Taking a Whole-Body Approach to AI and Robotics
July 01, 2019      
Josh Ong

How do you build a robot that’s truly useful? Obviously, the answer depends on your definition of what a “useful” robot does; but in this case, I’m referring to robots that can perform helpful tasks, such as giving someone directions, or making a cup of coffee, which previously only humans could carry out.

The approach most scientists have taken thus far is to focus on perfecting a certain type of function or movement – say, clutching an object, or recognizing speech – instead of developing multiple capabilities simultaneously that could then be integrated into a robotic whole.

We’re calling this different approach the whole-body approach to developing robots. Essentially, you can view the human body as a chain of connected parts and functions, and use that as a framework for developing the corresponding AI parts. For example, the robotic equivalent of the brain would be its hardware chip combined with the algorithms that enable it to think, learn, and function. Computer vision and image recognition would be the robot’s eyes, its microphone and language recognition abilities its ears, text-to-speech capabilities its voice, and so on.

Very few AI companies have focused on developing the entire breadth of that chain. Some focus specifically on computer vision, others on text-to-speech, still others on developing robotic arms and legs that mimic human movement. However, if you look at the bigger picture, it becomes easier to develop products that will be successful in their objectives, and consequently have a more impactful on people’s lives.

Beyond isolation

Instead of focusing on perfecting each aspect in isolation and moving on to the next, it can be more efficient to create a platform that encompasses the different senses, skills, and movement of an entire body. Not only does this broader approach widen the applications, it also makes it easier to figure out how different pieces of machinery can work together in tandem. It also makes it easier to bring new products to market, since the underlying technology is already there; it just needs to be assembled.

For example, at OrionStar, we are creating robots that can both see and move – or one that can grab objects and think – this makes it possible to use them in multiple situations. Its latest release, CM Translator, uses a “brain,” “ears,” and “mouth” to listen to conversations and accurately translate them into six languages.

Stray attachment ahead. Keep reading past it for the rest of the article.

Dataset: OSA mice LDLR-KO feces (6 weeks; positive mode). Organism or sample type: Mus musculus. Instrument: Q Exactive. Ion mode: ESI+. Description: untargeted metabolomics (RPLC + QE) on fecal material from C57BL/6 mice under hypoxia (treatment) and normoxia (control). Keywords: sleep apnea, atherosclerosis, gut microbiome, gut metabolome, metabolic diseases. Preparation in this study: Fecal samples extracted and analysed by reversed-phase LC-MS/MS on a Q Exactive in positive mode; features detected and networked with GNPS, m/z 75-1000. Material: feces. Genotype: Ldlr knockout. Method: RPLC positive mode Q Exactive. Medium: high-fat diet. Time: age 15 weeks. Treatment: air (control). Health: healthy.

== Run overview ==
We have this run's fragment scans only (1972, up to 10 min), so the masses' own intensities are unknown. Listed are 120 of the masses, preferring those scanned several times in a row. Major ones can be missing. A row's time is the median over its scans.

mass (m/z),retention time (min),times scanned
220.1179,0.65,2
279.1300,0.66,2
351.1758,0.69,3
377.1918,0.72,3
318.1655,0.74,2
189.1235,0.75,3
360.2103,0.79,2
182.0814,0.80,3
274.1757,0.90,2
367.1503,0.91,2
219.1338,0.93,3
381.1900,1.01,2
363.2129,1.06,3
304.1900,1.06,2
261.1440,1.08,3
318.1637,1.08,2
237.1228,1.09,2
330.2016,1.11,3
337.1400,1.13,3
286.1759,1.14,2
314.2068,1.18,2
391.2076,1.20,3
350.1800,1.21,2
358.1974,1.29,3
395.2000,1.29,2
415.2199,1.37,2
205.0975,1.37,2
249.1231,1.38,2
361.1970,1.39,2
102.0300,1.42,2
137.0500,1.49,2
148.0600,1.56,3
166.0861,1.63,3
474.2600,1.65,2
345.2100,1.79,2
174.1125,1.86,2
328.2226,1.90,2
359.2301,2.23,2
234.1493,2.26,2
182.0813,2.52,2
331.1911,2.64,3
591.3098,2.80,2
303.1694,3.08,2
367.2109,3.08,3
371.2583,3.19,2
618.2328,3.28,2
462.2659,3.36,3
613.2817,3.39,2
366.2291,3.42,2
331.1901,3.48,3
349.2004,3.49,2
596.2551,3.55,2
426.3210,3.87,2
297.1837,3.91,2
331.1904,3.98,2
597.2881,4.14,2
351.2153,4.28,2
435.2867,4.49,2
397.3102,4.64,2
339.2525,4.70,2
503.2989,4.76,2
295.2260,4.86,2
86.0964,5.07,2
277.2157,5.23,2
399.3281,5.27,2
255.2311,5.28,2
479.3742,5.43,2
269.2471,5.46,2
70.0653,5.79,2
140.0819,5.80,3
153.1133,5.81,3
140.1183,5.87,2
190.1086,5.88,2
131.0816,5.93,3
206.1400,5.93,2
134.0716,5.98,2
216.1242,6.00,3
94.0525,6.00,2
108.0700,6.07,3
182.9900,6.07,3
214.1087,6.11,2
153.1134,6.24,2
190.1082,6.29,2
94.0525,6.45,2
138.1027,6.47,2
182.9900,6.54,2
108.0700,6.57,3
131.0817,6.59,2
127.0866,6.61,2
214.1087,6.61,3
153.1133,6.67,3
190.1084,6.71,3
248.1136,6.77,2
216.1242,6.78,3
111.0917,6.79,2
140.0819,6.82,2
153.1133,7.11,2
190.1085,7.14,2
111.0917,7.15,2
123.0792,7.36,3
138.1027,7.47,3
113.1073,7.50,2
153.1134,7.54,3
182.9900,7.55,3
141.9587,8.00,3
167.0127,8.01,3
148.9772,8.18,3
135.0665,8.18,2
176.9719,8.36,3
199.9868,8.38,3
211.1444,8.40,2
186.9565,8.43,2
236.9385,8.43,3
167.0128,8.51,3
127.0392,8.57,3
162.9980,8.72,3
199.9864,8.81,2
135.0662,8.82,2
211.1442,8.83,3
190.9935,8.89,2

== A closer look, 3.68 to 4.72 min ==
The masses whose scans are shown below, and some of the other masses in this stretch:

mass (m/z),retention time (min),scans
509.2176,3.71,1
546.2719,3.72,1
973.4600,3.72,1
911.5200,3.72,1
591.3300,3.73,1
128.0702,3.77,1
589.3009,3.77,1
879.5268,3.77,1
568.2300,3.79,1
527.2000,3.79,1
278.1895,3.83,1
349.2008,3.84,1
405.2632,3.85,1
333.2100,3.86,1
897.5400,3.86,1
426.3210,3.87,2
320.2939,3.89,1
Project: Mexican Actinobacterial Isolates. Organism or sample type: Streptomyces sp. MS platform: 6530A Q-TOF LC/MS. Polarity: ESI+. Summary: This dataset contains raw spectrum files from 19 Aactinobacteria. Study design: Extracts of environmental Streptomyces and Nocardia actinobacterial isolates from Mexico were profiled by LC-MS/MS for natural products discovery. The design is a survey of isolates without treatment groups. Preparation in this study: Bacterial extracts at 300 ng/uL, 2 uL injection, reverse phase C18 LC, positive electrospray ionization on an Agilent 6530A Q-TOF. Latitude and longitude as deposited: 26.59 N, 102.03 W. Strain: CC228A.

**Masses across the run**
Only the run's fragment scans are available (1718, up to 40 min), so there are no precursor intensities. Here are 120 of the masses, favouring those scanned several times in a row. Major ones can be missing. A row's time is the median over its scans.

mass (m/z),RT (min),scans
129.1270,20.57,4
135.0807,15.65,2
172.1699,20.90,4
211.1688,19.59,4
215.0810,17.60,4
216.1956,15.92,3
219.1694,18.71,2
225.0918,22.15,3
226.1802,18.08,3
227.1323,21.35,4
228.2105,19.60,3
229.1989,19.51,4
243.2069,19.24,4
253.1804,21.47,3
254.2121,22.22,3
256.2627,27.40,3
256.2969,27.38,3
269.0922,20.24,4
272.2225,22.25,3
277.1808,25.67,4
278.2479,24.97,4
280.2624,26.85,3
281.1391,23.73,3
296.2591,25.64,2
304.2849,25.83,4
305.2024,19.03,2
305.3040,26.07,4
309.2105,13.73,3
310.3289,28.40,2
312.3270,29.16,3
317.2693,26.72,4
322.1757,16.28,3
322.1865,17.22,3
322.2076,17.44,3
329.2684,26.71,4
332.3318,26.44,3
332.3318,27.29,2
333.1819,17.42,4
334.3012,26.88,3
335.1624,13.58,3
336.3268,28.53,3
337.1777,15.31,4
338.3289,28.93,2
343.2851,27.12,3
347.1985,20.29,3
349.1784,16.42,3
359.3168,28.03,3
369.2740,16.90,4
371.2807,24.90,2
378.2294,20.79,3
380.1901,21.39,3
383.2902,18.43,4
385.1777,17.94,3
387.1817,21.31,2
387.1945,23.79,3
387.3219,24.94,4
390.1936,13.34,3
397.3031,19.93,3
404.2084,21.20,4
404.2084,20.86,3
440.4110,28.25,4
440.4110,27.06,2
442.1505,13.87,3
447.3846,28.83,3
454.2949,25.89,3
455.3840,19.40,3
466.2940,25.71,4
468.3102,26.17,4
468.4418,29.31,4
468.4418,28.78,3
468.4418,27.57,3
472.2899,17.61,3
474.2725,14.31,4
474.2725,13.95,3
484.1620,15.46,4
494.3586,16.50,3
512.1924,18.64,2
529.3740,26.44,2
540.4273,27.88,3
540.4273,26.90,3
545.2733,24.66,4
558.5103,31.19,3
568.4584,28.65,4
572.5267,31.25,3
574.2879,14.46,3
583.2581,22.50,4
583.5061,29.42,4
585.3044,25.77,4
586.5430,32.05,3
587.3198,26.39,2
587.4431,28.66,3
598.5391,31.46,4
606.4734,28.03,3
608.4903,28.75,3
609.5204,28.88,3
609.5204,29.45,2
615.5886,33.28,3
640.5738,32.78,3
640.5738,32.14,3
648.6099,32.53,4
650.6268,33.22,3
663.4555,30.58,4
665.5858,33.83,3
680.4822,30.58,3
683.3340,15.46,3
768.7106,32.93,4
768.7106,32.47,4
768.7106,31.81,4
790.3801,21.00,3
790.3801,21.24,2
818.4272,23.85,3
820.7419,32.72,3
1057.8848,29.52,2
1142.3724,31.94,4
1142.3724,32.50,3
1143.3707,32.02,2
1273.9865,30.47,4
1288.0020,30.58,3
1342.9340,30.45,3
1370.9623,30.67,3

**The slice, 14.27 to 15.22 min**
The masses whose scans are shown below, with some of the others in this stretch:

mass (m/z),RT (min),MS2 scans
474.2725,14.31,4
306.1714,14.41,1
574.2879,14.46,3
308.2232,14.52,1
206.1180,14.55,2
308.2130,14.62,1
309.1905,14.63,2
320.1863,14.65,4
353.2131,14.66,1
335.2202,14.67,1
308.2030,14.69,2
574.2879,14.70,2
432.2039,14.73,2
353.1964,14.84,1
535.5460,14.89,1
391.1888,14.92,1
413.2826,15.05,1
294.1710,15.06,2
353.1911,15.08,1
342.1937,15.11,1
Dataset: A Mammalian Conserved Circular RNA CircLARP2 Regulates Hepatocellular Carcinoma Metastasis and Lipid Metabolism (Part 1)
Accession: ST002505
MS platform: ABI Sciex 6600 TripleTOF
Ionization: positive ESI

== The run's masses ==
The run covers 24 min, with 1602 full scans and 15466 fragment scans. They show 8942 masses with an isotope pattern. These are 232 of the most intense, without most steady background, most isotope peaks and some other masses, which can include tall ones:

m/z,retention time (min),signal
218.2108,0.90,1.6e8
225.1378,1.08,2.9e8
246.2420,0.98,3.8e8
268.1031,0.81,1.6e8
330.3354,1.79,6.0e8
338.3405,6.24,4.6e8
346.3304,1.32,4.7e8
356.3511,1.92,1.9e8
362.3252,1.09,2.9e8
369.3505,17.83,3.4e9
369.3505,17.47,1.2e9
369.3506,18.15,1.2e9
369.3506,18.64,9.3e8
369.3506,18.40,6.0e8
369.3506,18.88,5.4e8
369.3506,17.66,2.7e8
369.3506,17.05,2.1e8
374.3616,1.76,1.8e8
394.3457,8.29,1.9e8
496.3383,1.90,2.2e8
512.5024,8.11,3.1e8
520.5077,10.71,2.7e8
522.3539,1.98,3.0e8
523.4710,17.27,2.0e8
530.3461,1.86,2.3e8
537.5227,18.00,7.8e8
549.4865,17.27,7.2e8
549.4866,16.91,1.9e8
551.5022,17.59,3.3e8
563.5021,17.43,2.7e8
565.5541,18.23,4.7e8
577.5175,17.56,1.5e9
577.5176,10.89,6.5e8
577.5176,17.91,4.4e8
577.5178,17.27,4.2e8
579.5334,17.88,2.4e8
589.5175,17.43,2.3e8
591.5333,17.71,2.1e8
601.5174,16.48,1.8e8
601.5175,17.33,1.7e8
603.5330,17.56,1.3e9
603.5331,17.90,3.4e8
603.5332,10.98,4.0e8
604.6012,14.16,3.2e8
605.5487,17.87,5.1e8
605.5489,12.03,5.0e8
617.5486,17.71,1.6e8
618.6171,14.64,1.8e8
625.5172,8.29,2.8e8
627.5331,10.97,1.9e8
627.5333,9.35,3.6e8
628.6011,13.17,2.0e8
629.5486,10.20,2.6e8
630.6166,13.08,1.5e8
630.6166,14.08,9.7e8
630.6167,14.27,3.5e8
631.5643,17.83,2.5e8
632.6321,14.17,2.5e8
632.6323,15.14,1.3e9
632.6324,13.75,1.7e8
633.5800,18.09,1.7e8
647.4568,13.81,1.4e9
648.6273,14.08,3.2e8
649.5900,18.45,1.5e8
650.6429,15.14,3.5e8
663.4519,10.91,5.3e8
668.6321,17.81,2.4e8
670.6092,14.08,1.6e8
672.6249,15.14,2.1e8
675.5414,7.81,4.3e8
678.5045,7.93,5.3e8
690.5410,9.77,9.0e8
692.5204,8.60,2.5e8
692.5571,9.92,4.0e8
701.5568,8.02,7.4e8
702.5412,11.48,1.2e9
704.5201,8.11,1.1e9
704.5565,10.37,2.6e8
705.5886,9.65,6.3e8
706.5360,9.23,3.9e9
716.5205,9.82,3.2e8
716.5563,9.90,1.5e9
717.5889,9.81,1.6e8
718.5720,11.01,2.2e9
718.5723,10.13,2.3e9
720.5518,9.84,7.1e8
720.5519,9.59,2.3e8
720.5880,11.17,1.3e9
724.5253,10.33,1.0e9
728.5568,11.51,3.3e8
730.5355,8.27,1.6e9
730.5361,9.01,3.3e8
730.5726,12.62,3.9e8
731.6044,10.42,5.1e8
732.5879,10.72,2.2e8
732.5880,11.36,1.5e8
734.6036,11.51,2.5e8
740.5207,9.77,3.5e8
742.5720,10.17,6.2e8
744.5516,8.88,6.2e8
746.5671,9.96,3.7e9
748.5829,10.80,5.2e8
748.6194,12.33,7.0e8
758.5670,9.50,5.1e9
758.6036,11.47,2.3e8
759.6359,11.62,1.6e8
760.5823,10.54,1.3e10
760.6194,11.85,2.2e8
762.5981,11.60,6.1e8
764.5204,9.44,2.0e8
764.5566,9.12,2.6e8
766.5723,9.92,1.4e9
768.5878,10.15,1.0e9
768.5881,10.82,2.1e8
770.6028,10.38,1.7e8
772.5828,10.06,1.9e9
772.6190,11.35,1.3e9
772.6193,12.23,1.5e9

Not about humanoid robots

To be clear: this process is not about making the most human-like robot. Taking a holistic approach to robotic development does require understanding how humans move, speak, listen, and interact, but it does not mean you have to completely mimic human function. Instead, companies should focus on developing machines capable of using those skills to carry out certain tasks. It’s helpful to start with a holistic vision, but when it comes time to build products and bring them to the market, it’s better to narrow down the functions to better meet customers’ needs.

Qualcomm RB3 announcement article Adobe StockWhen it comes to robots, the most important aspect is utility. You should always be looking to find the real world impact – for example, does it help people do their jobs better? Does having a robot ably perform certain tasks free people up to do more creative, complex work? Will people experience more job satisfaction if they no longer have to perform the same tedious, repetitive tasks all day long? On a more granular level, what are the specific tasks that can be automated in order to make people’s lives easier?

Even though each link in the whole-body chain is forged individually, the fact that each component can be seen as part of a greater framework ensures that we never lose sight of the bigger picture. However, it’s important to avoid the trap of reacting to trends or scrambling to catch up with competitors – the best way to do this is by perfecting the technology before thinking about how to incorporate it into a product. Once you’ve finally decided on the suitable application for a certain technology, think long and hard about the role that it will fulfill, as well as how it will interact with other people and the space around it. Not only do you have to make sure the robot has the knowledge needed to carry out its function, you also need to ensure that it fits in with its environment, and has the capabilities needed to perform its duty.

Taking a whole-body, whole-mind approach forces you to think on a grander scale. It also requires companies to spend more time on the research and development side before rolling out their products to the mass-market, which is likely why so many companies have been reluctant to apply this model.

But at the same time, the goal should be to create a new generation of robots, not just the next generation of robot arms or robot legs. By developing a platform that can bring together the skills, mobility, and senses of a person’s body, it is possible to create tools that will have significant impact, and make the world a smarter place.

About the author: Josh Ong is the director of marketing and communications for Cheetah Mobile, the fourth-largest app developer in the world.